SIB “Bird of the Week” – Reddish Egret

Reddish Egret – Egretta rufescens
Length:  30″; Wingspan: 46″; Weight: 16 oz.

Reddish Egret - North Beach, Seabrook Island - Ed Konrad
Reddish Egret – North Beach, Seabrook Island – Ed Konrad

If you are walking on North Beach between late July and October, and you see a dark blue, medium sized heron like bird at the edge of the ocean or in a tide pool, acting like a drunken sailor, it’s probably a Reddish Egret. This bird does a fascinating dance as it fishes in shallow salt water and stalks the fish by running, jumping, staggering and flapping it’s wings. It spreads it’s wings to reduce the glare on the water so it can better see to spear the fish. Sometimes small fish even seek shelter in the shade of the egret’s spread wings, making it even easier for him to find prey. It’s always a very good birding day when you see a Reddish Egret on North Beach!

The Reddish Egret has a slate blue body with a distinct rusty head and shaggy-plumed neck. It is about 30″ long and has a wing span of 46″. It’s legs are bluish-black and it’s bill is pinkish with black at the end. There is also an all white morph, which is seldom seen and quite a rarity in SC. Similar birds, and easily confused with it, are the Little Blue Heron (too small) and the Tricolored Heron (white down the front of the neck and underparts). The Tricolored Heron even fishes in the same style, so look carefully at the bird if you think you have a Reddish. It has no white on it. You will seldom see more than one at a time, although last year for the very first time in 10 years of birding here, we had a pair at North Beach. And it will only be on the ocean, not in the marsh. We have seen it in the area of the old cut, too.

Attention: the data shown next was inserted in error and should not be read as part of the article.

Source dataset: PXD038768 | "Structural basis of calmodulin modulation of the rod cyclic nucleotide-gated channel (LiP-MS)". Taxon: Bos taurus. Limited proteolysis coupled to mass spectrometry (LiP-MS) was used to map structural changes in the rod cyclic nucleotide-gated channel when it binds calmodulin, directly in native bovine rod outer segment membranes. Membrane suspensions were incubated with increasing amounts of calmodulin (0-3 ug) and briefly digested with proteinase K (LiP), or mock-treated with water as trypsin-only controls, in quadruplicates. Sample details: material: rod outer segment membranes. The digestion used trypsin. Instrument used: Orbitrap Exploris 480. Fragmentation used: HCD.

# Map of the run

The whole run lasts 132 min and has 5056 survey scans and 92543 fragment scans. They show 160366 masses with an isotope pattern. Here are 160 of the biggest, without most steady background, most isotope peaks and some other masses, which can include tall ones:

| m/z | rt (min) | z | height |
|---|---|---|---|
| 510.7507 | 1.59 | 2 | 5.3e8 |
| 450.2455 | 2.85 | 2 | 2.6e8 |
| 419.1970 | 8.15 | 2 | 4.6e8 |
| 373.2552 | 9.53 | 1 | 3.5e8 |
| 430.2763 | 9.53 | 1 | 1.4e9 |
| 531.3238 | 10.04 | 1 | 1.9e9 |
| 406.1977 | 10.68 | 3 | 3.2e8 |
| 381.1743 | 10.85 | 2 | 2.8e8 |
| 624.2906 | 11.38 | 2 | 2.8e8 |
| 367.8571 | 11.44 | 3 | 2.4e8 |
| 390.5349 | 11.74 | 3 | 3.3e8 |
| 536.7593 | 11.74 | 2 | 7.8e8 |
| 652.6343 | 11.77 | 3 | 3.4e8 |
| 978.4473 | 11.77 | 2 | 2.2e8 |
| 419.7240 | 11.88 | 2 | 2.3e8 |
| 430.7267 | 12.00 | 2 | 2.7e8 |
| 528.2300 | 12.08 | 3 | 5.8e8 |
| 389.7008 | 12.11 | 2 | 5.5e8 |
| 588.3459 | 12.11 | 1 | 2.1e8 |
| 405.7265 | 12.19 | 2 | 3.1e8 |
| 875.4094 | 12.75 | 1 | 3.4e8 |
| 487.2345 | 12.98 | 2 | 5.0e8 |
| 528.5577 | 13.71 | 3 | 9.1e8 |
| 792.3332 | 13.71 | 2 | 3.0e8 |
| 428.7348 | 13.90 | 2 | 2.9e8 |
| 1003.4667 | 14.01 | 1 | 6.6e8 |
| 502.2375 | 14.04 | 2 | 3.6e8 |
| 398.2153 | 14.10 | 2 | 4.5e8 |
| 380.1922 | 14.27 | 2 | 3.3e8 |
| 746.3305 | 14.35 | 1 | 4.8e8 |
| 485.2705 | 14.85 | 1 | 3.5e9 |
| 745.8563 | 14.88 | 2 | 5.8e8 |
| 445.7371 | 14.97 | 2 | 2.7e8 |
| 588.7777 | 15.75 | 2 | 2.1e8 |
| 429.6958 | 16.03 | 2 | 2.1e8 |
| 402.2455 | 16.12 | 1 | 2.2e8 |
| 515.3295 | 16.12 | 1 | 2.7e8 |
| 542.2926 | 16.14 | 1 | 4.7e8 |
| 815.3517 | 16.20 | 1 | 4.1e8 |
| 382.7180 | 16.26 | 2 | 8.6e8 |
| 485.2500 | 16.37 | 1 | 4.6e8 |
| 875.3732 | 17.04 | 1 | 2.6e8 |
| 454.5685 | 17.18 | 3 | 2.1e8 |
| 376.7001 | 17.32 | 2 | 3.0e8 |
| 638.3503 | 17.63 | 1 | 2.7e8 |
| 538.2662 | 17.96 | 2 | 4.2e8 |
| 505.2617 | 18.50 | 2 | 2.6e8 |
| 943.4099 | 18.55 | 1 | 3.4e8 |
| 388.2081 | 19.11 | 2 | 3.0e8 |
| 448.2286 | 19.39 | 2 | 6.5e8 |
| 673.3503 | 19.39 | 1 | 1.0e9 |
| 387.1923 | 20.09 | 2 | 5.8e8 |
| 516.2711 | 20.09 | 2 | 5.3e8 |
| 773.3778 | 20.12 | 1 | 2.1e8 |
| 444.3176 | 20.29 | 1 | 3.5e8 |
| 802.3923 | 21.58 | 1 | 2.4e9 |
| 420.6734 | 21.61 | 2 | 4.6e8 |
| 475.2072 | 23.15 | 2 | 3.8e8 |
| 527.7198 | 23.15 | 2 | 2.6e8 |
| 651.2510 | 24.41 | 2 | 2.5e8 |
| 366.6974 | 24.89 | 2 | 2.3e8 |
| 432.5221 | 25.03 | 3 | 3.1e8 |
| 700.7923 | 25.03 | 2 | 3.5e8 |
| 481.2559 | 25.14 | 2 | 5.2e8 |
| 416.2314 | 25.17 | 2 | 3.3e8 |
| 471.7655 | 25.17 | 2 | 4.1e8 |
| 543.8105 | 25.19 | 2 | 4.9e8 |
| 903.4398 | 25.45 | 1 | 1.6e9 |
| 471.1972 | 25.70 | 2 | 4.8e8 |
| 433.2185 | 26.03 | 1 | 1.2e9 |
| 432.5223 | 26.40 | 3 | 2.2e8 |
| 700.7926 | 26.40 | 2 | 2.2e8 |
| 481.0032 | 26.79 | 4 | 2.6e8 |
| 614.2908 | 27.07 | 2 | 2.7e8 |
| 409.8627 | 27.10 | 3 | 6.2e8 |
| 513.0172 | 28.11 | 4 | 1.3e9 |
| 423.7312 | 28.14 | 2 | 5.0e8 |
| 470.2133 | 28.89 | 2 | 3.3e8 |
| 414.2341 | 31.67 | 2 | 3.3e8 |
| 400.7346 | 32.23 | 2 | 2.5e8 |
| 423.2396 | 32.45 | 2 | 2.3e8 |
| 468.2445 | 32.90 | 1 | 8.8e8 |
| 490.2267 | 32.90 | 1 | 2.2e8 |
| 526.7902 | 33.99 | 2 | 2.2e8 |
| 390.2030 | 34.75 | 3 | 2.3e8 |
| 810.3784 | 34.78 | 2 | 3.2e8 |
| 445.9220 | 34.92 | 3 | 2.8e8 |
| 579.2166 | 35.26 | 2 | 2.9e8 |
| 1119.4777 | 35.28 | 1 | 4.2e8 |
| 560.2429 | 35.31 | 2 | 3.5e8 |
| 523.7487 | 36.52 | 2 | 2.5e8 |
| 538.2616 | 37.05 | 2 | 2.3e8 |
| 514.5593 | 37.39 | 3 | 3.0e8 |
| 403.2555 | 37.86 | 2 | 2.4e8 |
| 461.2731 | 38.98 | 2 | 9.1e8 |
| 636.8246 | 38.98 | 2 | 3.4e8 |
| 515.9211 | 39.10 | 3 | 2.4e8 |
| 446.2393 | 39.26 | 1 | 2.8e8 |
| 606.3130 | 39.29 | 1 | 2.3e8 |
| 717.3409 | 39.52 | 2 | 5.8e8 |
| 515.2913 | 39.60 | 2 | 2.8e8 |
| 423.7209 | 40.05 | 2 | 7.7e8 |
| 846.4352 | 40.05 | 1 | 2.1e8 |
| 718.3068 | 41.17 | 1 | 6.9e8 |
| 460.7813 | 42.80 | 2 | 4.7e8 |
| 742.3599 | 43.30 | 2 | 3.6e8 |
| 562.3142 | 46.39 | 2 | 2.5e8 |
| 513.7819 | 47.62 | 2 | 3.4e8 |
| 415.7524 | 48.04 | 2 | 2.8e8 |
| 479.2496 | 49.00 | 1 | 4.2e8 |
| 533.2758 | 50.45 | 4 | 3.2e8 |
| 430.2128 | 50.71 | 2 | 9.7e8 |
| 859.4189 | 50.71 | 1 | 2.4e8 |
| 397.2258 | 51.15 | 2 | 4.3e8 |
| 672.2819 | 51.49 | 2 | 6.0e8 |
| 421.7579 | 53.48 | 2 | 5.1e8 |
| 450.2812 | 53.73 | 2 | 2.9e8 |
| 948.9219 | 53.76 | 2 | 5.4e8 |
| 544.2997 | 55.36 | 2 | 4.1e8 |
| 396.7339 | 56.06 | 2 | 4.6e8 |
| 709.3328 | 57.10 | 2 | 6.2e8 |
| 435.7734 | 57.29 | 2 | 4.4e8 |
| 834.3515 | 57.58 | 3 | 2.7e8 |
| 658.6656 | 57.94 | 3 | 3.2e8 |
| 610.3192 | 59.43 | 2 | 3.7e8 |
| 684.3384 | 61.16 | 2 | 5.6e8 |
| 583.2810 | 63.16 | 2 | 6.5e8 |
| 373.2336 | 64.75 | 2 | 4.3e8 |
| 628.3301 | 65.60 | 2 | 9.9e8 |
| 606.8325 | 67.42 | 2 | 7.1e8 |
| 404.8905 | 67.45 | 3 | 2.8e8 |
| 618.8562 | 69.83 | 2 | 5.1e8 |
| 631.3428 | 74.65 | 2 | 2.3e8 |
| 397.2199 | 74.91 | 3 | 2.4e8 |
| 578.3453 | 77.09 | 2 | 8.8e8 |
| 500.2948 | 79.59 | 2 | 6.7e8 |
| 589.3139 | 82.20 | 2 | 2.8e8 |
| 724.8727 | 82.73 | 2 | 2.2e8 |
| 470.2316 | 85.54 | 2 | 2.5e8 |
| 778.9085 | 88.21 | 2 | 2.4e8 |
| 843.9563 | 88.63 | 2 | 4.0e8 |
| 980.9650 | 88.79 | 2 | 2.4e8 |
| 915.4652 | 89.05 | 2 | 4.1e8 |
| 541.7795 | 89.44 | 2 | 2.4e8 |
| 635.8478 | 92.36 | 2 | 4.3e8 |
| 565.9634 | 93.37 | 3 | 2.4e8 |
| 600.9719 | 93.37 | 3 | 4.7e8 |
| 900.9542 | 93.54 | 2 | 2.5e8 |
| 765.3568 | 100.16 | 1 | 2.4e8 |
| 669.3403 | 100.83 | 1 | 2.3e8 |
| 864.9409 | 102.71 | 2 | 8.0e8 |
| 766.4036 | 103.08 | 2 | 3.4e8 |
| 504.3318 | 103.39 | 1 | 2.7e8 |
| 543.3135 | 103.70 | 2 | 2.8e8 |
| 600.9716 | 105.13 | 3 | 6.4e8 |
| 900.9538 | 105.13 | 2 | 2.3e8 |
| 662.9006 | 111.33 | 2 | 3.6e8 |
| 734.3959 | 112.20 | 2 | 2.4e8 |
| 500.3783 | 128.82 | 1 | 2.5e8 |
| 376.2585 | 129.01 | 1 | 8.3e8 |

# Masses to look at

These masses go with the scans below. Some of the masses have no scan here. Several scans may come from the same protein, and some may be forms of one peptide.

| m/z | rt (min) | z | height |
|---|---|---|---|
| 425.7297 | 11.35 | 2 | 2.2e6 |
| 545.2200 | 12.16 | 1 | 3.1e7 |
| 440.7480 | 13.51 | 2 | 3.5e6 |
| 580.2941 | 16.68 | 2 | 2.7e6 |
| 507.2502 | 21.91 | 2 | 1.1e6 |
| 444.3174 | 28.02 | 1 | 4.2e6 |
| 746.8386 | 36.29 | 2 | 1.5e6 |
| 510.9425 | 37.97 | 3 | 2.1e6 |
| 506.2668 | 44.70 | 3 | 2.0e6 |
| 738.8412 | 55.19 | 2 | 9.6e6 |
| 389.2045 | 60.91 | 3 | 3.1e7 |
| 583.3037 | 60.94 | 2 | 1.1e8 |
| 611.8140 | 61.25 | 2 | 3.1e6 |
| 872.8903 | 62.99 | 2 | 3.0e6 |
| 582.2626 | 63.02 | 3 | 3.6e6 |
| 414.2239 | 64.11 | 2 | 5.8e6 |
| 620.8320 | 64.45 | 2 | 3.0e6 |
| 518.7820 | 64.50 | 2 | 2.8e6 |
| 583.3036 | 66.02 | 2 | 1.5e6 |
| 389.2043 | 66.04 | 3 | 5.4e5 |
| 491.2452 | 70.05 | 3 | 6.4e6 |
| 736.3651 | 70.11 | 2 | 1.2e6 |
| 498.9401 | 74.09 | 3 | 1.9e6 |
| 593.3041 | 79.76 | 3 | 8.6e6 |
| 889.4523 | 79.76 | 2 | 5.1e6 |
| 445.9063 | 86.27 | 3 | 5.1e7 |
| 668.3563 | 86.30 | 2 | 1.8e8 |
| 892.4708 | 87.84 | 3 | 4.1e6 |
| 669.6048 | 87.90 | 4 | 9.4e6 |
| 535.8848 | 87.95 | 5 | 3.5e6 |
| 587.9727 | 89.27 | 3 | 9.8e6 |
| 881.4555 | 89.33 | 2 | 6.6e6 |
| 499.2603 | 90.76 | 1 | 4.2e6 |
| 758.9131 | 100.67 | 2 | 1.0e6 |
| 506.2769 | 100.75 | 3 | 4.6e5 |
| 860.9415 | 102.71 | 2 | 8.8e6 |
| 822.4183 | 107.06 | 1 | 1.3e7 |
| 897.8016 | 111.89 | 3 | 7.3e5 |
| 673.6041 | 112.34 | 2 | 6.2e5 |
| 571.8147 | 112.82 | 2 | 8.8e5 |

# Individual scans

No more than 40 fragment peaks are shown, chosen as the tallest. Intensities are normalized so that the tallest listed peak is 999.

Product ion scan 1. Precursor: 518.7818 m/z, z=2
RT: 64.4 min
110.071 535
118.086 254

This egret does not breed here in SC. It is here in what is called a “post breeding dispersal.” It breeds in mostly Central America, Mexico and the Caribbean. The only places it breeds in the US are Texas and Florida. It lays 3-4 eggs and both parents care for the birds. It’s numbers were decimated when it’s plumes were used for hats from 1927-37, but now there are approximately 2,000 nesting pairs in the US.

If you would like to learn more about this bird visit:

Article submitted by:  Aija Konrad
Photographs provided by:  Ed Konrad

This blog post is part of a series SIB will publish on a regular basis to feature birds seen in the area, both migratory and permanent residents.  When possible we will use photographs taken by our members.    Please let us know if you have any special requests of birds you would like to learn more about.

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